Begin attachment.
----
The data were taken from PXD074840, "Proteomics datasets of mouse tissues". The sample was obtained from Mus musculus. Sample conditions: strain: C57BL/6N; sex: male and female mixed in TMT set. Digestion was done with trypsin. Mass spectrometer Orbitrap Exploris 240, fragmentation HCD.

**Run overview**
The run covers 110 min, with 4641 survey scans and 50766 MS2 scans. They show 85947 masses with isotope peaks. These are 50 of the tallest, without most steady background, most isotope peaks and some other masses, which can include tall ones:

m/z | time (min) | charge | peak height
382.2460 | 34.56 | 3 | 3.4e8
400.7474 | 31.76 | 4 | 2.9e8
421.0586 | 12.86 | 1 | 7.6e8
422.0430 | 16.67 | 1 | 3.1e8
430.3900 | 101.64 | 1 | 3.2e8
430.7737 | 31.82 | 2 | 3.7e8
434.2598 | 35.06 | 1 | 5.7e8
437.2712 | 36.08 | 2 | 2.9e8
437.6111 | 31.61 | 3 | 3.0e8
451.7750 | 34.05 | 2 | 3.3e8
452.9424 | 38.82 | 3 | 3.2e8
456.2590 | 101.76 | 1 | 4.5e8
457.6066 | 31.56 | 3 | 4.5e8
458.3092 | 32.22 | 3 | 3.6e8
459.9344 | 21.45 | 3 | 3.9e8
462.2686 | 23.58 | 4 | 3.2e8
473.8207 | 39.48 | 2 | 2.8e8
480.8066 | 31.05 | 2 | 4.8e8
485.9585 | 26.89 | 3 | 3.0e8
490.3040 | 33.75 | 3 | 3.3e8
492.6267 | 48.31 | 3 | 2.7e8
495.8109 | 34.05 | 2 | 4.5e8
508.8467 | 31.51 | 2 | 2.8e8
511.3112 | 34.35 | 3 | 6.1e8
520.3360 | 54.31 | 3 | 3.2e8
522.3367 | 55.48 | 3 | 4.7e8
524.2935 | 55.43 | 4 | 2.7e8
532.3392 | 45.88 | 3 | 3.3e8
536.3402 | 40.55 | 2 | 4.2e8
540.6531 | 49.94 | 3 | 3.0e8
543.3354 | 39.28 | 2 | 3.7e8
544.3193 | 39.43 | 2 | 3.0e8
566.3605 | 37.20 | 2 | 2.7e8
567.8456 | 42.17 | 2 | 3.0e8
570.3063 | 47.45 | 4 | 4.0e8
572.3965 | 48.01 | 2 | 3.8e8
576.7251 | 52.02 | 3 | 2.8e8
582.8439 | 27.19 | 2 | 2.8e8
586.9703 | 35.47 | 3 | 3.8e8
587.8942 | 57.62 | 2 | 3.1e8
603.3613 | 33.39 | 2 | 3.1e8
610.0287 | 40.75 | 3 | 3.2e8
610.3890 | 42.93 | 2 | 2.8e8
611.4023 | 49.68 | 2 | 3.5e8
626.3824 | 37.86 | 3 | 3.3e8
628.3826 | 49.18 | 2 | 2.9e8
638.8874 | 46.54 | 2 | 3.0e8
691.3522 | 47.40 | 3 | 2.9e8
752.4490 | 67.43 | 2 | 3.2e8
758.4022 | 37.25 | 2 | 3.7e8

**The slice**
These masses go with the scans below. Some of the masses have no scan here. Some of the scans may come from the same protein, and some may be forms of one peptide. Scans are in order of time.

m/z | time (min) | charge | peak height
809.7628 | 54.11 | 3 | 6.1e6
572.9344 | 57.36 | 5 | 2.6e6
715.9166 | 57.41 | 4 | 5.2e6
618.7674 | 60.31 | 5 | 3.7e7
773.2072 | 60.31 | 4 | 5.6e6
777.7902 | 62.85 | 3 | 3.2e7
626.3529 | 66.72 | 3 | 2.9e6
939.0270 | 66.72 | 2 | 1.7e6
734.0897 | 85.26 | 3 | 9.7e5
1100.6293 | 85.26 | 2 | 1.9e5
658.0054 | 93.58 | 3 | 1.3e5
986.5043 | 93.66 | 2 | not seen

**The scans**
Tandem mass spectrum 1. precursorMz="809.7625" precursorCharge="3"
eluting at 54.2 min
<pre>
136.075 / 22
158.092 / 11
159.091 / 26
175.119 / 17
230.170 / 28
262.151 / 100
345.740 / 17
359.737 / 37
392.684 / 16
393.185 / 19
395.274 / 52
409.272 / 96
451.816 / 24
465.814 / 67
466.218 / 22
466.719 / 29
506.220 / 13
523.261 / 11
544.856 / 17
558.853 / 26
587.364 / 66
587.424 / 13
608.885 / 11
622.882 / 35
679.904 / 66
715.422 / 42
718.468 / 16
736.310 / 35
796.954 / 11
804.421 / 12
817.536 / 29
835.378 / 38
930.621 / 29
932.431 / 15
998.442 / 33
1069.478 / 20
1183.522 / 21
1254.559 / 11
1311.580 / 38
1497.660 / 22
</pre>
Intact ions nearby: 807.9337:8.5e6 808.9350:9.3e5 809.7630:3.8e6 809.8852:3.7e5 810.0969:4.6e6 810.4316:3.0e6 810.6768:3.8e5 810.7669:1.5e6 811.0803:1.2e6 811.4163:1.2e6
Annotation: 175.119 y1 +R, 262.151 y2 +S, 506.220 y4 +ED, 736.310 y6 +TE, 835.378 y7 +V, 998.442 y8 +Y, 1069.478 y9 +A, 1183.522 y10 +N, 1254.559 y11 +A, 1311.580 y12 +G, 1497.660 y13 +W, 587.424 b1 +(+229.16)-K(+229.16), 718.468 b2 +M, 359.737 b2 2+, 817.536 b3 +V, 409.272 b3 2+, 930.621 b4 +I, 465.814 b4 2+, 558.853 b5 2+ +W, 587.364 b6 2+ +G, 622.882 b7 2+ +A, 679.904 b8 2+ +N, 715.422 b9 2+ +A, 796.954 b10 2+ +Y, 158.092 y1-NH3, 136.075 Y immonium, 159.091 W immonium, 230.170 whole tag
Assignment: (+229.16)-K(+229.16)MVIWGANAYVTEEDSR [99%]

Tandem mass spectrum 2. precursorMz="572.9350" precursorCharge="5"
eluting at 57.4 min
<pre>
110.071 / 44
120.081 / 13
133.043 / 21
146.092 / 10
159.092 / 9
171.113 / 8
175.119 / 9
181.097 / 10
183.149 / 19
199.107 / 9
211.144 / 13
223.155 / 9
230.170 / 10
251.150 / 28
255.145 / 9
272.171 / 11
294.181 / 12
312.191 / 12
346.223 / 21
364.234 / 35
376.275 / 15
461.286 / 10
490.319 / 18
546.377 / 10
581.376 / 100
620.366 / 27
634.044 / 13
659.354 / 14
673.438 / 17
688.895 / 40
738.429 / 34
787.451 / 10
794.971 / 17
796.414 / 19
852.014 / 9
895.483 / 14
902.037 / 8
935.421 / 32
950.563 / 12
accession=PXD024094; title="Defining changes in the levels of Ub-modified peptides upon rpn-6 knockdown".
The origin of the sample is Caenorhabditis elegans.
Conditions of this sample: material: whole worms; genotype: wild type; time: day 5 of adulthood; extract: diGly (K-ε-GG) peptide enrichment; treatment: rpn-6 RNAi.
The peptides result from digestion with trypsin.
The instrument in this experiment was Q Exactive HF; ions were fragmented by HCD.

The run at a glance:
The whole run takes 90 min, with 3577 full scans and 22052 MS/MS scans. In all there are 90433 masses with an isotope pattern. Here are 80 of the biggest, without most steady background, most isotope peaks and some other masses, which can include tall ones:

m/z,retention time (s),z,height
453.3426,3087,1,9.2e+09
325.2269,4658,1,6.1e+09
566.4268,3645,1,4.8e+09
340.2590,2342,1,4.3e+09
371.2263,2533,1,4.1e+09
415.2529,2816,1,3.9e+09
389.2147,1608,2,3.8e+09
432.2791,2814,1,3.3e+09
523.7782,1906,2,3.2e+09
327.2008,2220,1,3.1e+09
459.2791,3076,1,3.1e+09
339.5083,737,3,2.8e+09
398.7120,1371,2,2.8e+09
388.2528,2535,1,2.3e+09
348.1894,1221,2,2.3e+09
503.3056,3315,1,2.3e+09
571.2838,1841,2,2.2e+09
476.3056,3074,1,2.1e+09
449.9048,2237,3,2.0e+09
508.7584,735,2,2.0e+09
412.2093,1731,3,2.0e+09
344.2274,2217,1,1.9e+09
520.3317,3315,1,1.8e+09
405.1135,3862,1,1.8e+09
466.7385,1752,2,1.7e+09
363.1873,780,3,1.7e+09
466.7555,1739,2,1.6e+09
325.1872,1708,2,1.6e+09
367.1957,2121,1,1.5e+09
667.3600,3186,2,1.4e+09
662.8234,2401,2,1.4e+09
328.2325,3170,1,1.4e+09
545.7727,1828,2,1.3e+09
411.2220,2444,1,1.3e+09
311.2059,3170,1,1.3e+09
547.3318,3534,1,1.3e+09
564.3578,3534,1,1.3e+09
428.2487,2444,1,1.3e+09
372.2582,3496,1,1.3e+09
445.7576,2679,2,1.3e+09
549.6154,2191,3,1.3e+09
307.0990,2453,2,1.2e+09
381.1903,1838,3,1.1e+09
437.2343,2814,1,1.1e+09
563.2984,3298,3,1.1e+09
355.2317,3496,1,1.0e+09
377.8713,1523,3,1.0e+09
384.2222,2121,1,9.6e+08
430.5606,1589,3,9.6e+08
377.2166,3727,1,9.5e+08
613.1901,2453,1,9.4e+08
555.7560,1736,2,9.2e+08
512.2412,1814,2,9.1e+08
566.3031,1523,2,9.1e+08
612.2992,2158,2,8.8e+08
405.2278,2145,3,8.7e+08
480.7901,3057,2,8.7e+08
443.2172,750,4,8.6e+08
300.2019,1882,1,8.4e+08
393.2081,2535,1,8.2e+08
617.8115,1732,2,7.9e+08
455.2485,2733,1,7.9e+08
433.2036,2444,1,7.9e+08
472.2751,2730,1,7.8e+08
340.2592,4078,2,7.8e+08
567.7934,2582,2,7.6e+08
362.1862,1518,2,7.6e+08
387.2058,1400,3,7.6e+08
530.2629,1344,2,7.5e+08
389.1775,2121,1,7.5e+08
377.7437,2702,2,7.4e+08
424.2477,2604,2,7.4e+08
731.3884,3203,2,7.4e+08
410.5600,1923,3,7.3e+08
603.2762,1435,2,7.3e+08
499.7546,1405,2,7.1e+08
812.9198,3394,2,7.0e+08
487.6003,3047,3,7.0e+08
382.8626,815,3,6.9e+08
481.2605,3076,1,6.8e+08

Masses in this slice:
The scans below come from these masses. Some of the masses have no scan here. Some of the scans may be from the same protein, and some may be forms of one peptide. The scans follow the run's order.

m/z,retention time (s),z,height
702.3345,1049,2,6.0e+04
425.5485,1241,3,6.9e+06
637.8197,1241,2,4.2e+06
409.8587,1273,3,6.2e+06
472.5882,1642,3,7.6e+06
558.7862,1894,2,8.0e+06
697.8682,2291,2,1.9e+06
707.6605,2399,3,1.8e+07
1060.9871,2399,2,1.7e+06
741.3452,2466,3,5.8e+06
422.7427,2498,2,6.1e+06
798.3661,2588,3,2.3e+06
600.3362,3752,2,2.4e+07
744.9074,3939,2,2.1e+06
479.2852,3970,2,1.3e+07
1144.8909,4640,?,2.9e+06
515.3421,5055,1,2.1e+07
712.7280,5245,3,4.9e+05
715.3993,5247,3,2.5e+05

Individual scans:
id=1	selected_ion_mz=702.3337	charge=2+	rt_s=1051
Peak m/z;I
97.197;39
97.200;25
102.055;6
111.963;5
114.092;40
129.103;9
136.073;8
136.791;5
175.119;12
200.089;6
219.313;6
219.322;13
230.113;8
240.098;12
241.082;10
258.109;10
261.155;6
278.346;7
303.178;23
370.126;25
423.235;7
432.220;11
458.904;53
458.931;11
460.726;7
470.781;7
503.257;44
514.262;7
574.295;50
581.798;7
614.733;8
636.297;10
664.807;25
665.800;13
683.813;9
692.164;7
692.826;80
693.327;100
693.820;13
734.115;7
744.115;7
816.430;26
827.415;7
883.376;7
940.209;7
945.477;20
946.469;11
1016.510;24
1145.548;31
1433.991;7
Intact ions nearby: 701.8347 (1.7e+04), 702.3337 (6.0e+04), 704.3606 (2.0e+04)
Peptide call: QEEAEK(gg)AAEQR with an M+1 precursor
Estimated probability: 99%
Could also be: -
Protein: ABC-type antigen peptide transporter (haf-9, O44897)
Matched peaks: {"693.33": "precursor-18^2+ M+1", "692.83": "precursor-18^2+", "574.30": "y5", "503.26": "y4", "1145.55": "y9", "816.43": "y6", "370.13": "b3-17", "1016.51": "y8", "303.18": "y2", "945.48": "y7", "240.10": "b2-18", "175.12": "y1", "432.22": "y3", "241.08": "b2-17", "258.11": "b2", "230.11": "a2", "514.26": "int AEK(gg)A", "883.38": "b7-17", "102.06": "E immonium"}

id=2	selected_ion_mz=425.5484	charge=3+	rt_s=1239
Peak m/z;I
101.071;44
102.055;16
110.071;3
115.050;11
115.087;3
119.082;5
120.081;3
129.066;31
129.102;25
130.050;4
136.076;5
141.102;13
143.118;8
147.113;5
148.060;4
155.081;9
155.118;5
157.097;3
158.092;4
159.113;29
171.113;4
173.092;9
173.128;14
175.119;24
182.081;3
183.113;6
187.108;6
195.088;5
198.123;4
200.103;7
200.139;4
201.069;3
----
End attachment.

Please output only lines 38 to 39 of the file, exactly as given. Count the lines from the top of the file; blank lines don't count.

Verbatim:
567.8456 | 42.17 | 2 | 3.0e8
570.3063 | 47.45 | 4 | 4.0e8